With COVID-19 funding drying up and no fresh cash infusion from Congress, the Biden administration says it will suspend its offer of free at-home rapid tests through COVID.gov.
The program will be put on pause later this week.
"Ordering through this program will be suspended on Friday, September 2, because Congress hasn't provided additional funding to replenish the nation's stockpile of tests," a banner alert on the federal website said. The U.S. Postal Service's free test page also noted the impending halt to the program.
A senior administration official told ABC that the move to pause the program is "to preserve our limited remaining supply" -- particularly, to have a reserve in case a potential new wave of the virus sweeps the country in the coming months -- "so that we can ensure we have a limited supply of tests available in the fall, when we might face a new rise in infections and more acute need."
"The administration has been clear about our urgent COVID-19 response funding needs. We have warned that congressional inaction would force unacceptable trade-offs and harm our overall COVID-19 preparedness and response -- and that the consequences would likely worsen over time," the senior administration official said.
"We were also clear that failing to provide resources to be prepared would mean that if a surge were to come later, the cost to the American taxpayer would be even higher. Unfortunately, because of the limited funding we have to work with, we have had to make impossible choices about which tools and programs to invest in -- and which ones we must downsize, pause or end altogether," the official said.
Of the 1 billion free tests President Joe Biden pledged to secure at the beginning of this year, so far more than 600 million tests have been distributed through COVID.gov/tests, the senior administration official said, offering "every household" the "opportunity" to get a total of 16 tests in the three rounds of orders that the government opened up to the public.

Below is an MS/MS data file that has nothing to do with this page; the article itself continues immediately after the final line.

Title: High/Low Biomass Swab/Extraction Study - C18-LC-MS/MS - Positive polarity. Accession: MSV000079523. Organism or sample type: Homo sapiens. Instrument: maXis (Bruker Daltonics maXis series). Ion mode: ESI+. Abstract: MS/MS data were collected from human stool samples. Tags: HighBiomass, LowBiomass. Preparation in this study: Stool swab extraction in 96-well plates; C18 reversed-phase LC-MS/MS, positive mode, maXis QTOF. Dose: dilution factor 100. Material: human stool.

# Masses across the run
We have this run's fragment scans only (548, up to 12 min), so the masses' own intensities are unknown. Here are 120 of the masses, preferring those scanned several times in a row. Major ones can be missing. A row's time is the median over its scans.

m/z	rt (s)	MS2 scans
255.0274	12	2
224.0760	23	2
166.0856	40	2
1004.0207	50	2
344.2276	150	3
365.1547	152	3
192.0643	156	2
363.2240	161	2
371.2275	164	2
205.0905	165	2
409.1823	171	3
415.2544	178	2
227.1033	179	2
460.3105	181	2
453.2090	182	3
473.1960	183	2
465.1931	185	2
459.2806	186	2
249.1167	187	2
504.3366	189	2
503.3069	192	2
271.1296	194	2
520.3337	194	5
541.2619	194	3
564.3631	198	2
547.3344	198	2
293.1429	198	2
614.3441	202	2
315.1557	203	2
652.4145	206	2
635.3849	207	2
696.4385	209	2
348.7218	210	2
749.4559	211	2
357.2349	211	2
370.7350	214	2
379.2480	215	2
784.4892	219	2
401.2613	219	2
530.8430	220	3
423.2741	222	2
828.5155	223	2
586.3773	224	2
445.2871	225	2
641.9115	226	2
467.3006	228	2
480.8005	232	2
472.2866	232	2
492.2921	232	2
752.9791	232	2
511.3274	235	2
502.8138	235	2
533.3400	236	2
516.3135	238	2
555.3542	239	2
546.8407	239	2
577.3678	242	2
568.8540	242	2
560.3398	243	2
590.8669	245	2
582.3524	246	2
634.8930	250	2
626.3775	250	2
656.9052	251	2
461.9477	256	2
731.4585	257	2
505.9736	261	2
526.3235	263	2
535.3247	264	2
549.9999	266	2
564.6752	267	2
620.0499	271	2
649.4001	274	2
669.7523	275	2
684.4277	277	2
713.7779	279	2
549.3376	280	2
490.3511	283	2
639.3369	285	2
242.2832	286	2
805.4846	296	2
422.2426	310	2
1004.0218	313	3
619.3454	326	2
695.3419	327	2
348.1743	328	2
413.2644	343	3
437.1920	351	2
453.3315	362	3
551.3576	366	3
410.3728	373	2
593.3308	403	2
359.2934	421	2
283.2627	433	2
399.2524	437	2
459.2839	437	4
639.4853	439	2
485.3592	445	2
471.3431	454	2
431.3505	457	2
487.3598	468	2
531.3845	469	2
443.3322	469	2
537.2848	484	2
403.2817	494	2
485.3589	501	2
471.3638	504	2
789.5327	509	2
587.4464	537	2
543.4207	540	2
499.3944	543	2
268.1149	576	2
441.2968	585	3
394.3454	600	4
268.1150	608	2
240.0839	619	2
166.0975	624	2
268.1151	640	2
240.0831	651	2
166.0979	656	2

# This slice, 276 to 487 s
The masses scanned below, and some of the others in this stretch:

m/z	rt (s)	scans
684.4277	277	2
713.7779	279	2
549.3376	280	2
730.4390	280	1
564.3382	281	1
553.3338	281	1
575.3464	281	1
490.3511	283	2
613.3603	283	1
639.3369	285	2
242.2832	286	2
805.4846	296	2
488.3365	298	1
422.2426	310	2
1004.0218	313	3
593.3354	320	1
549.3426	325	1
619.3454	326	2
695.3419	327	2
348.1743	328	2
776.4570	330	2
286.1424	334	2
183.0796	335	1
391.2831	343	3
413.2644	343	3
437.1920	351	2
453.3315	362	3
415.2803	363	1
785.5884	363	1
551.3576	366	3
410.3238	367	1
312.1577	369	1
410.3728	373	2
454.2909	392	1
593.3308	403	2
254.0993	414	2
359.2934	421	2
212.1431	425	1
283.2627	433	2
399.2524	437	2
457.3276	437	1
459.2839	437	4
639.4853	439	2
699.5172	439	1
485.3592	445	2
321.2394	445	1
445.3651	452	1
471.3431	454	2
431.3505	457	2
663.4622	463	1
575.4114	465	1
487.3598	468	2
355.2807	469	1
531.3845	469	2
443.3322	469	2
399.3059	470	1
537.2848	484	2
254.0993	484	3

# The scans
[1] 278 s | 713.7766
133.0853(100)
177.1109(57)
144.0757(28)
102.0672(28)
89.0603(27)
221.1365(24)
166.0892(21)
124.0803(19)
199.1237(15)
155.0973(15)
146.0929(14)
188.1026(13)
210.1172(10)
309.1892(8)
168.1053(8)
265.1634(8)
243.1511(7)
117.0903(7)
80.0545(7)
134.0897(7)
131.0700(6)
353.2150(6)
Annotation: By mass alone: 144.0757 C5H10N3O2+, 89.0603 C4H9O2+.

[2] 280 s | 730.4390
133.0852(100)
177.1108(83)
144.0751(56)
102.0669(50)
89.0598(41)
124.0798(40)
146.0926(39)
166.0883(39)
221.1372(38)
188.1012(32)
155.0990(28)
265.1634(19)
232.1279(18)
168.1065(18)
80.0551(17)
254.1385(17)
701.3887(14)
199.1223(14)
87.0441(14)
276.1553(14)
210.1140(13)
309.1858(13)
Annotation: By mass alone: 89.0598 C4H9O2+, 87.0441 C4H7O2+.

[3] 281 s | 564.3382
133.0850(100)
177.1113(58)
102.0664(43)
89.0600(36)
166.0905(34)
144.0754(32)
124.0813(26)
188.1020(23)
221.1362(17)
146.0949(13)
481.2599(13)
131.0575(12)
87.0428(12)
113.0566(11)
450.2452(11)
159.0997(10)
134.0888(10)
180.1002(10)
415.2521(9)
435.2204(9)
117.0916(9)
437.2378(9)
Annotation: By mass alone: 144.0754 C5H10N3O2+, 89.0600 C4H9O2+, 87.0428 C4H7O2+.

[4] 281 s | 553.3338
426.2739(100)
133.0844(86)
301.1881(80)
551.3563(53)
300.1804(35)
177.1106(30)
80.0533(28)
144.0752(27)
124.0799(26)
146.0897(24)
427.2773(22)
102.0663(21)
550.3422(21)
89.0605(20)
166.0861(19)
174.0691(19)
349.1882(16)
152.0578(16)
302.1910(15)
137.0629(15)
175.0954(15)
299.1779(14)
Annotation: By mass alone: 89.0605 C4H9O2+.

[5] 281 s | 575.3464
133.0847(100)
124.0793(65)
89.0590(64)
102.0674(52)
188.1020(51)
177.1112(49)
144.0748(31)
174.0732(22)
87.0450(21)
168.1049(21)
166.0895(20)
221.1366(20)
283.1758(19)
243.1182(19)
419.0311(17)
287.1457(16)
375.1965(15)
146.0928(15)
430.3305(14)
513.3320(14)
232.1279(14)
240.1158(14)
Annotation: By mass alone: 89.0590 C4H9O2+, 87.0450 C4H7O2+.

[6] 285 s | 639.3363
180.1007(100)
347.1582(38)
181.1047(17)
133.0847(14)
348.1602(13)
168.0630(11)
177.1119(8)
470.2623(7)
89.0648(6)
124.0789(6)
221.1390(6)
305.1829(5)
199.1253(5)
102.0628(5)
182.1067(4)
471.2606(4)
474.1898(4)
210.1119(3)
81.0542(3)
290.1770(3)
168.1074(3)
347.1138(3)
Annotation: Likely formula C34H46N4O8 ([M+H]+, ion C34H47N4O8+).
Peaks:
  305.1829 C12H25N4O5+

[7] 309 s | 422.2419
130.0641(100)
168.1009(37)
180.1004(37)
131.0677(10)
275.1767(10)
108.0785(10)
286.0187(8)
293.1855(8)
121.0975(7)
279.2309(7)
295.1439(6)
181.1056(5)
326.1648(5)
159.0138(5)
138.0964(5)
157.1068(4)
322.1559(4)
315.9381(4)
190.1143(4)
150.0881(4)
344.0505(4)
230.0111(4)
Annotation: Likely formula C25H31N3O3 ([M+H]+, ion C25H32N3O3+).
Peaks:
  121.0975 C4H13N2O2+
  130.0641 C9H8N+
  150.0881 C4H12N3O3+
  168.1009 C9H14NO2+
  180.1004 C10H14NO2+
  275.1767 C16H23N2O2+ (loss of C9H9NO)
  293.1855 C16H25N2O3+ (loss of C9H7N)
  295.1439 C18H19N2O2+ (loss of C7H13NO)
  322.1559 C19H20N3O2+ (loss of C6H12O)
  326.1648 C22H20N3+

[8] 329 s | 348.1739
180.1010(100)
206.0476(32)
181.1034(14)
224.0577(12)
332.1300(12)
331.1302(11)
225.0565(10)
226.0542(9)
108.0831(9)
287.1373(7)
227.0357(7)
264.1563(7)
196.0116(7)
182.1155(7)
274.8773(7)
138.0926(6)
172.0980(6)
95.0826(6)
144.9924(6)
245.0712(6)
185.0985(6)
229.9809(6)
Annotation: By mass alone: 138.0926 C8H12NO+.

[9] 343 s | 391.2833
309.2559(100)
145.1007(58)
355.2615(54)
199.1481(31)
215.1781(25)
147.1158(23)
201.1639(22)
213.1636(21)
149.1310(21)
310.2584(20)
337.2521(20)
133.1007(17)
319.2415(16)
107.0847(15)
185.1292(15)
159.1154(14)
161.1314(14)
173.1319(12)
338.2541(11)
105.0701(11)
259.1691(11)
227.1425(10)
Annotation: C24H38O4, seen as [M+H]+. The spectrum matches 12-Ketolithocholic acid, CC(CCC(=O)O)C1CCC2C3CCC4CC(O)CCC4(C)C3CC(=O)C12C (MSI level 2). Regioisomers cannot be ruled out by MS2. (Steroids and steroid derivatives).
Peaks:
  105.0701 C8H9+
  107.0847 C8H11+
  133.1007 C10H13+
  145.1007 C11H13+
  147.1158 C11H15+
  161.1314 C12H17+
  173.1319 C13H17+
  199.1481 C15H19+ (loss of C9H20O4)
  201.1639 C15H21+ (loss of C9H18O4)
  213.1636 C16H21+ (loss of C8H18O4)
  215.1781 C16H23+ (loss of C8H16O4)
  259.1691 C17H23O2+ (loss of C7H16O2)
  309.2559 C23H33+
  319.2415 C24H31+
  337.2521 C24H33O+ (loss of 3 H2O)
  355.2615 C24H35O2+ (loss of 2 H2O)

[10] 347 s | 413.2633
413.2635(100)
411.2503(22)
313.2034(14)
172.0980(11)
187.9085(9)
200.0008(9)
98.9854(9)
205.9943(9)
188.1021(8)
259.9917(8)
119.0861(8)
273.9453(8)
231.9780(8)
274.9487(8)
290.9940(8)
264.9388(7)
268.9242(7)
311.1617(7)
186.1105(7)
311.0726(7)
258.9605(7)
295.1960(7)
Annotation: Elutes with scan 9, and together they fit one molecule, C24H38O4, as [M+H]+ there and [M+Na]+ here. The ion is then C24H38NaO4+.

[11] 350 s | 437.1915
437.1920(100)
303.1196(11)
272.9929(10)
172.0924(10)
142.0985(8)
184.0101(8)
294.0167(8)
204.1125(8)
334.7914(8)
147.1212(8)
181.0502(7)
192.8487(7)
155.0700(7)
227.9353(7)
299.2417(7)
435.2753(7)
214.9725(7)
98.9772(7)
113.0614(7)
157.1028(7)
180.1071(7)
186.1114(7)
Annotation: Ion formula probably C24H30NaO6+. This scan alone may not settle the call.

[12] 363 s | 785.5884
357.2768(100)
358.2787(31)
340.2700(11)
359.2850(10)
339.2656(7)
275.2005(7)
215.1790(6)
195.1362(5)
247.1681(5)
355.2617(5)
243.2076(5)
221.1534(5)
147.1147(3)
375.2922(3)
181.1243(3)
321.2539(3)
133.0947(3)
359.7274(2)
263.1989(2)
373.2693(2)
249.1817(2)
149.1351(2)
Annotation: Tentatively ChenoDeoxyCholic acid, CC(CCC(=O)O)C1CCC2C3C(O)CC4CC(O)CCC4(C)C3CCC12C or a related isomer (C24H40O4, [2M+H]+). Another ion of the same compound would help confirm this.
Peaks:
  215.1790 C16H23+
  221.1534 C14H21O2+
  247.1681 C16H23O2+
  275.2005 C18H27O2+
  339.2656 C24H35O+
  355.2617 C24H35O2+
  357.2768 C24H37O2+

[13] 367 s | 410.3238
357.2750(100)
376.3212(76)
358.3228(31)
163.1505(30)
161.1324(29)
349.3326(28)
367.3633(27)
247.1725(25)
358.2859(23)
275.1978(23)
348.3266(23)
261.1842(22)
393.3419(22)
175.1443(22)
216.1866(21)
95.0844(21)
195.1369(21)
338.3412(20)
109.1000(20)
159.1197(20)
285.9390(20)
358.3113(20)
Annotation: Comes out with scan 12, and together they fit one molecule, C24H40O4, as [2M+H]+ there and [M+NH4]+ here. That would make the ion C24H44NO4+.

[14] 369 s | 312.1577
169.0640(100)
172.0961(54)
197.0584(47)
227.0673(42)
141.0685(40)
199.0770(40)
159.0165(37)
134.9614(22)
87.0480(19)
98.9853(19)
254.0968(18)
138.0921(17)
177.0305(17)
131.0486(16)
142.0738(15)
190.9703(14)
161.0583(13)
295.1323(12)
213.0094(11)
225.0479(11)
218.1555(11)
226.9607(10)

The senior official added that the administration "will continue to work within its limited existing resources to secure as many additional tests as we can."
"Congress hasn't provided the COVID funding we need to replenish the nation's stockpiles of tests, as simple as that," White House press secretary Karine Jean-Pierre said Monday. "This is an action we've been forced to take that will help preserve our limited remaining supply."
Orders through the program will cease on Friday.
Meanwhile, tests will still be distributed at 15,000 federally supported, community-based sites such as local pharmacies and libraries. Americans with eligible insurance can also still be reimbursed for at-home tests through their private health insurance, Medicare and Medicaid, the administration official said.
"In addition, the administration continues to ensure equitable access to tests through a number of programs, including free tests distributed directly to long-term care facilities, schools, child care and early learning centers, community health centers and food banks," the senior official said.
"If Congress provides funding, we will expeditiously resume distribution of free tests through [COVID.gov/tests]," the official said. "Until then, we believe reserving the remaining tests for distribution later this year is the best course."
Over the course of the spring, lawmakers failed to secure an additional $10 billion in funding for the program.
Then-press secretary Jen Psaki said in April, "The program that reimbursed doctors, pharmacists and other providers for vaccinating the uninsured had to end today due to a lack of funds. America's supply of monoclonal antibodies that are effective at keeping people out of the hospital will run out as soon as late May. Our test manufacturing capacity will begin ramping down at the end of June," adding that the failed Senate vote to secure additional funding at the time was "a step backward for our ability to respond to this virus."
Democrats have vowed to continue the fight for additional funding this fall. The chairman of the Senate Appropriations Committee, Pat Leahy of Vermont, introduced a $21 billion emergency funding bill in late July and has vowed -- along with panel co-authors Patty Murray, D-Wash., and Chris Coons, D-Del. -- to get it passed this year.
ABC News' Justin Gomez and Trish Turner contributed to this report.